Try These Easy Practices to Take in the Moments:

  1. Instead of scrolling through emails first thing in the morning, try waking up with thoughts of peace, gratitude, empathy, and self-compassion. Don't judge your thoughts or feelings or make task lists just yet. Spend 3-5 minutes savoring, breathing, and recognizing the gift of this new day, whatever it brings. You can do this over a hot cup of coffee, praying, stretching, walking or just breathing. For easy guided meditations, check out my three favorite phone/tablet apps: calm.com, headspace.com, 10percenthappier.com.
  2. Go outside and engage your senses. What do you hear? When birds sing, our body instantly has a relaxation response. Breathe in the sweet clean air. What smells do you notice? Pay attention to the gifts nature offers. See the way a butterfly drinks from a flower; the intensity of colors in a fall leaf; or the morning sun that's rising past last night's moon.
  3. Take a 3-minute meditation break in your workday. I do this by closing my door, sitting up in a comfortable position, and letting my body relax into the rhythm of my breath as it goes in and out. Research on meditative breathing shows that by increasing the oxygenation of the blood, it improves cognition, and helps people better regulate their emotions. Read Dan Harris's ABC news blog, "3-Step Brain Hack for Happiness."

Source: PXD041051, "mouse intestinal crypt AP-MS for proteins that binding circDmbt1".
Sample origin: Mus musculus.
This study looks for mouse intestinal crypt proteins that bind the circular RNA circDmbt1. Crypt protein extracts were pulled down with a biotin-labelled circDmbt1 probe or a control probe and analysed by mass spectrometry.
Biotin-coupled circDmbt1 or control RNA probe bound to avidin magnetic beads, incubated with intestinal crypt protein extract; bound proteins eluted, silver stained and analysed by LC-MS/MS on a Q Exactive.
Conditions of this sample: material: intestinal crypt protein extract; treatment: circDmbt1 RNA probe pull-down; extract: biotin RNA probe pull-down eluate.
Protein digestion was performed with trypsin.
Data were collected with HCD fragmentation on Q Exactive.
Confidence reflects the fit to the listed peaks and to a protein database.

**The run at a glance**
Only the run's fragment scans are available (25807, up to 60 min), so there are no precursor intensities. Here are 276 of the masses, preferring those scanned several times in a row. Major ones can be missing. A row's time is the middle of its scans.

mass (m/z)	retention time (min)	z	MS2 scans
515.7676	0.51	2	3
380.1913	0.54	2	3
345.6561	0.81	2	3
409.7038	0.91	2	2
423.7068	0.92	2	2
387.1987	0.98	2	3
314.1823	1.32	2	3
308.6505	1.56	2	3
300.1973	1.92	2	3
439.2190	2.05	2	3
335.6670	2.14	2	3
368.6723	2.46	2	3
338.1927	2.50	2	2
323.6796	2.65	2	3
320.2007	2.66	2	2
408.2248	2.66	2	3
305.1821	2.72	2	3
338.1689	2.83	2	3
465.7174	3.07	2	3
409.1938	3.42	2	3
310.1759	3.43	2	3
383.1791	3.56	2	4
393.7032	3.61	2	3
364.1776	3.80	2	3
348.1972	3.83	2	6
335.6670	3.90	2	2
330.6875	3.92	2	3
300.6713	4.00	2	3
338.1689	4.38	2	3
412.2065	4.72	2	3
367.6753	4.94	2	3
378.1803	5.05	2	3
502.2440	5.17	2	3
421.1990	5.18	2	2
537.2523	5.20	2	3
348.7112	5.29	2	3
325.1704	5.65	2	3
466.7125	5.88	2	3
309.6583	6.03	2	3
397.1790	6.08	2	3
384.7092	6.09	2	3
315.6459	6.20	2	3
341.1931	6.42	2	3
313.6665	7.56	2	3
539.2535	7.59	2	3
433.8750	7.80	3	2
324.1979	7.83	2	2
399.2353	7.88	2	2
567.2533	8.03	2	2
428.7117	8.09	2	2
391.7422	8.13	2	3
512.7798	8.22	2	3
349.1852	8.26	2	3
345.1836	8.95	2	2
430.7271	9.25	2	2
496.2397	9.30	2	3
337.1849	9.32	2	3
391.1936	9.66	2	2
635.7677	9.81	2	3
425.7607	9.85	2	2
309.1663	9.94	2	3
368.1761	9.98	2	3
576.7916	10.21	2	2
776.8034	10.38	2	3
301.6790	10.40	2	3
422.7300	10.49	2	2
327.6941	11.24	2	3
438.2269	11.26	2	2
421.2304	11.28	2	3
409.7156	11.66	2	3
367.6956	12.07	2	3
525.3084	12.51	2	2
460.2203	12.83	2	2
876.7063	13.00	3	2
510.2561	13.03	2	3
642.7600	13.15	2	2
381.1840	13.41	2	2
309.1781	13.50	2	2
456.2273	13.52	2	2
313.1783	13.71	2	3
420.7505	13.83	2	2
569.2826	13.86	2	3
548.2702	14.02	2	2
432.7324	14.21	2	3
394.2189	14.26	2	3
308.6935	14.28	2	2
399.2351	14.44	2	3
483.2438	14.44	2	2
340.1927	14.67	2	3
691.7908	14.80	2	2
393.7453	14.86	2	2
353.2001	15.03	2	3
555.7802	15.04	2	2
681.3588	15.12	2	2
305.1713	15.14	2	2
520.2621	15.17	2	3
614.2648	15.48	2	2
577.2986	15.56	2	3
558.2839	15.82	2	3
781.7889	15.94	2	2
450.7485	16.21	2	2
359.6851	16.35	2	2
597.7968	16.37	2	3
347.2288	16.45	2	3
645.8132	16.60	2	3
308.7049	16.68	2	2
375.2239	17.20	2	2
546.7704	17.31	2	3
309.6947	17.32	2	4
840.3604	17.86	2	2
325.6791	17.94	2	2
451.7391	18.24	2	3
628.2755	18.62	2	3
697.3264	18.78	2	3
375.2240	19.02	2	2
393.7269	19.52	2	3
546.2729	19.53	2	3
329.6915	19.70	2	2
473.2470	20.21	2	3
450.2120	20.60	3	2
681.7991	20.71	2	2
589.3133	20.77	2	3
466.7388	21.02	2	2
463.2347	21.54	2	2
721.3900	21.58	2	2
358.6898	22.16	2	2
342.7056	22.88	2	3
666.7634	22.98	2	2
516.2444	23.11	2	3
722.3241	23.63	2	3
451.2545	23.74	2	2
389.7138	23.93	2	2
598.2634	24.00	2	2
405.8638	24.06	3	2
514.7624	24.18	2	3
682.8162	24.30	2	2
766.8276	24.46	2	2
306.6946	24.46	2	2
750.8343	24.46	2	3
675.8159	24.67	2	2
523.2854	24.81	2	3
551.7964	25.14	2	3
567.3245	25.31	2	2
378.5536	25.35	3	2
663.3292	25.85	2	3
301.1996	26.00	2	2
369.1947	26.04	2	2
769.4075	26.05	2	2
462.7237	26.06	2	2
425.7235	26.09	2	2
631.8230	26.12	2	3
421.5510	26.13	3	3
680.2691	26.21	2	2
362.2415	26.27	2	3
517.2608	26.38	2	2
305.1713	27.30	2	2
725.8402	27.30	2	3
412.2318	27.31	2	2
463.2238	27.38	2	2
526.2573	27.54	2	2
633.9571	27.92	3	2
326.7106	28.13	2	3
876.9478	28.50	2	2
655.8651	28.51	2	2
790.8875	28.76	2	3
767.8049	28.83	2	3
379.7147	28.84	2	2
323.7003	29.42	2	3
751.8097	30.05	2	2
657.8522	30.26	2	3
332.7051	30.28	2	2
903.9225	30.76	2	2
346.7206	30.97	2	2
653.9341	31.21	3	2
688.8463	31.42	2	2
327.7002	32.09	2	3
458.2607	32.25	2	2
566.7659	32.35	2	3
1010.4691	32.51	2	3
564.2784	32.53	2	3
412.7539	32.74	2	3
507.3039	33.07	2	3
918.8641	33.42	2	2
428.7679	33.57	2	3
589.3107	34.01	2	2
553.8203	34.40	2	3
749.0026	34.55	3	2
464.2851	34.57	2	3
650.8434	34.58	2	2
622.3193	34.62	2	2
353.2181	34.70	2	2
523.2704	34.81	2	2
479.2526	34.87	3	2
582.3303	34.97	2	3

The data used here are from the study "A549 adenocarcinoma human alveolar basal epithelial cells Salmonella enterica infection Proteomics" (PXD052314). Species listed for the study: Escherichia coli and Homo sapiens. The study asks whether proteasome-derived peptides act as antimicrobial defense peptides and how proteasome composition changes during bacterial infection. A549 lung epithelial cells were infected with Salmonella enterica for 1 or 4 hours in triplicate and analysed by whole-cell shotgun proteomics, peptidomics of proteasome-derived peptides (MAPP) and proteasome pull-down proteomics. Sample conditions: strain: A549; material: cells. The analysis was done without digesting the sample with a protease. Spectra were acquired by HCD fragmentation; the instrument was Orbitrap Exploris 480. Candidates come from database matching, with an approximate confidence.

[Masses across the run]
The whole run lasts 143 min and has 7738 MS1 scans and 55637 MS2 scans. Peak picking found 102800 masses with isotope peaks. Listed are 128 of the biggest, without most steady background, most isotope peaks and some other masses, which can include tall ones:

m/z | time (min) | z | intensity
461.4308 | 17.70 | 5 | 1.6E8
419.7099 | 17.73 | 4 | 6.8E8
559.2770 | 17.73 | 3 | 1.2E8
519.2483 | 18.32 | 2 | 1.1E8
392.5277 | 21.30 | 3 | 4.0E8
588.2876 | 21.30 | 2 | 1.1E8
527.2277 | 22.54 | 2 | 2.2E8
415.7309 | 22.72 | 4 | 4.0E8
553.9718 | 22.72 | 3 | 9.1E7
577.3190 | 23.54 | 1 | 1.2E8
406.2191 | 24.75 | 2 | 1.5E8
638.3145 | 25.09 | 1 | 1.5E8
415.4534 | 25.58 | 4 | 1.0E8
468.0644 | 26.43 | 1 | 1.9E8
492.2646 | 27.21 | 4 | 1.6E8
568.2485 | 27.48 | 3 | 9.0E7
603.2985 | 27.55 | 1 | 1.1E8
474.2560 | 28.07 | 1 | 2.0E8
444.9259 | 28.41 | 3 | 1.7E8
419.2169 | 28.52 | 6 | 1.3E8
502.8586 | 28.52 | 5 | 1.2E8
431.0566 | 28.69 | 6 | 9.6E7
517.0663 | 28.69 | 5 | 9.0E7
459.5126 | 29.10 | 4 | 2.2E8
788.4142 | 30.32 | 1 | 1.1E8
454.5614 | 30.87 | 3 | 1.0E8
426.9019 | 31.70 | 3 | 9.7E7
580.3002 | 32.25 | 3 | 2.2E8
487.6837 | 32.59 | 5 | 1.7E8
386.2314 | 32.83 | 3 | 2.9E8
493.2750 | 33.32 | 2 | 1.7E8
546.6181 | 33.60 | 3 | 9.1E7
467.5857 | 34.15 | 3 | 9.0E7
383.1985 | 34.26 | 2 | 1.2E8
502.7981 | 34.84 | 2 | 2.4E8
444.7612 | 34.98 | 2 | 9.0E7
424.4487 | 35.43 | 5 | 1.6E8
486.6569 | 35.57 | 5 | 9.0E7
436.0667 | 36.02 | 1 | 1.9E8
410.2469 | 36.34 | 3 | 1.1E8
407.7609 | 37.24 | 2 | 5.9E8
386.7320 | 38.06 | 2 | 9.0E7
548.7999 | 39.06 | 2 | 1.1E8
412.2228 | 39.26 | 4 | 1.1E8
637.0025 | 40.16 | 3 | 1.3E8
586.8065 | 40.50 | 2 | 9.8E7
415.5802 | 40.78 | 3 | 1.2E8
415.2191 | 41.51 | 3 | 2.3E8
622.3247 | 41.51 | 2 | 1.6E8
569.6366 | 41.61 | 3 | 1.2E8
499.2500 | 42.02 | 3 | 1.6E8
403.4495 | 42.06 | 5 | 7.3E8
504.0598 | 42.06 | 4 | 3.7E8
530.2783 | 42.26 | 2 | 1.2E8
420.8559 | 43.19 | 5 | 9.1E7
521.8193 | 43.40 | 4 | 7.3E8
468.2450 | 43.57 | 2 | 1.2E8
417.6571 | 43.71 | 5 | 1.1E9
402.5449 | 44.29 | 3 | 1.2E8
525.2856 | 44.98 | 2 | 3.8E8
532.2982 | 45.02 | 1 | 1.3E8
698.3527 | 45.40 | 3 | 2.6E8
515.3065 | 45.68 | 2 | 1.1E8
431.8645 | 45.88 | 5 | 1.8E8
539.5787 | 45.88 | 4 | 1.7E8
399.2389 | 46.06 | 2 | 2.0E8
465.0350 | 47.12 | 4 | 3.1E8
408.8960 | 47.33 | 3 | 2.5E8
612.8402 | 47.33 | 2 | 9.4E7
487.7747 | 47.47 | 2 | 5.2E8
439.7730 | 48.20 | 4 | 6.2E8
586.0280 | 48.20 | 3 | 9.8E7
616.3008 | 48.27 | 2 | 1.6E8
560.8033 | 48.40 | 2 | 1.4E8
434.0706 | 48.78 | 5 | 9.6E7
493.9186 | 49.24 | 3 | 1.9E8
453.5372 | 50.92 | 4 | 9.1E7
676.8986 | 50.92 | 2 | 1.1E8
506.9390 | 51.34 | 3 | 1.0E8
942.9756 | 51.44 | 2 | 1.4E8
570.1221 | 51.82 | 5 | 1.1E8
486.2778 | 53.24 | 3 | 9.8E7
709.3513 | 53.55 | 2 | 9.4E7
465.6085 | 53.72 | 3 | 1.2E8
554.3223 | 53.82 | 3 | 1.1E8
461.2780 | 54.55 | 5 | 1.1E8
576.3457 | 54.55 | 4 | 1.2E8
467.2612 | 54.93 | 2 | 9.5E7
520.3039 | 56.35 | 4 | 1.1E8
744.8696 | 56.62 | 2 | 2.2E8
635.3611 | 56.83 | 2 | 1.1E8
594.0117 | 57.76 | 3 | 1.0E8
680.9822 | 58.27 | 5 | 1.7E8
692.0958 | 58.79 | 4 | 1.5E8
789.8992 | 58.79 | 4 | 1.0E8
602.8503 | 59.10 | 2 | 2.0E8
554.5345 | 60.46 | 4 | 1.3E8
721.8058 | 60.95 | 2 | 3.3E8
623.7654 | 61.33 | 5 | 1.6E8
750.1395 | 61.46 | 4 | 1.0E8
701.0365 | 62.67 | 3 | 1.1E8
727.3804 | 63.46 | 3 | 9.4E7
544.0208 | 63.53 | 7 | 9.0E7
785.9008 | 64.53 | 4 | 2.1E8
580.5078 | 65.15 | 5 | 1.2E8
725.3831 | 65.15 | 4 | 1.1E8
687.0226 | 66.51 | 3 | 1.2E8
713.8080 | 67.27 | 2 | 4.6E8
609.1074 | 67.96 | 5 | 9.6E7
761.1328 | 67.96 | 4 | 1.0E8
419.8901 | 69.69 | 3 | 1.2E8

Our brain has a few quirks, but the good news is that has the capacity for change. In fact, it's wired for change. The more you can get your neurons firing by letting positive experiences soak into you, the more you’ll be rewiring your brain for peace, happiness, and good mental health.

Sources and Resources:

"Confronting the Negativity Bias"; Rick Hansen.net

"The Art of Now: 6 Steps to Living in the Moment: Psychology Today

The True Cost of Multitasking: Psychology Today

10% Happier: How I Tamed the Voice in My Head, Reduced Stress Without Losing My Edge, and Found Self-Help That Actually Works--A True Story, by Dan Harris.

Hardwiring Happiness: The New Brain Science of Contentment, Calm, and Confidence, by Rick Hanson.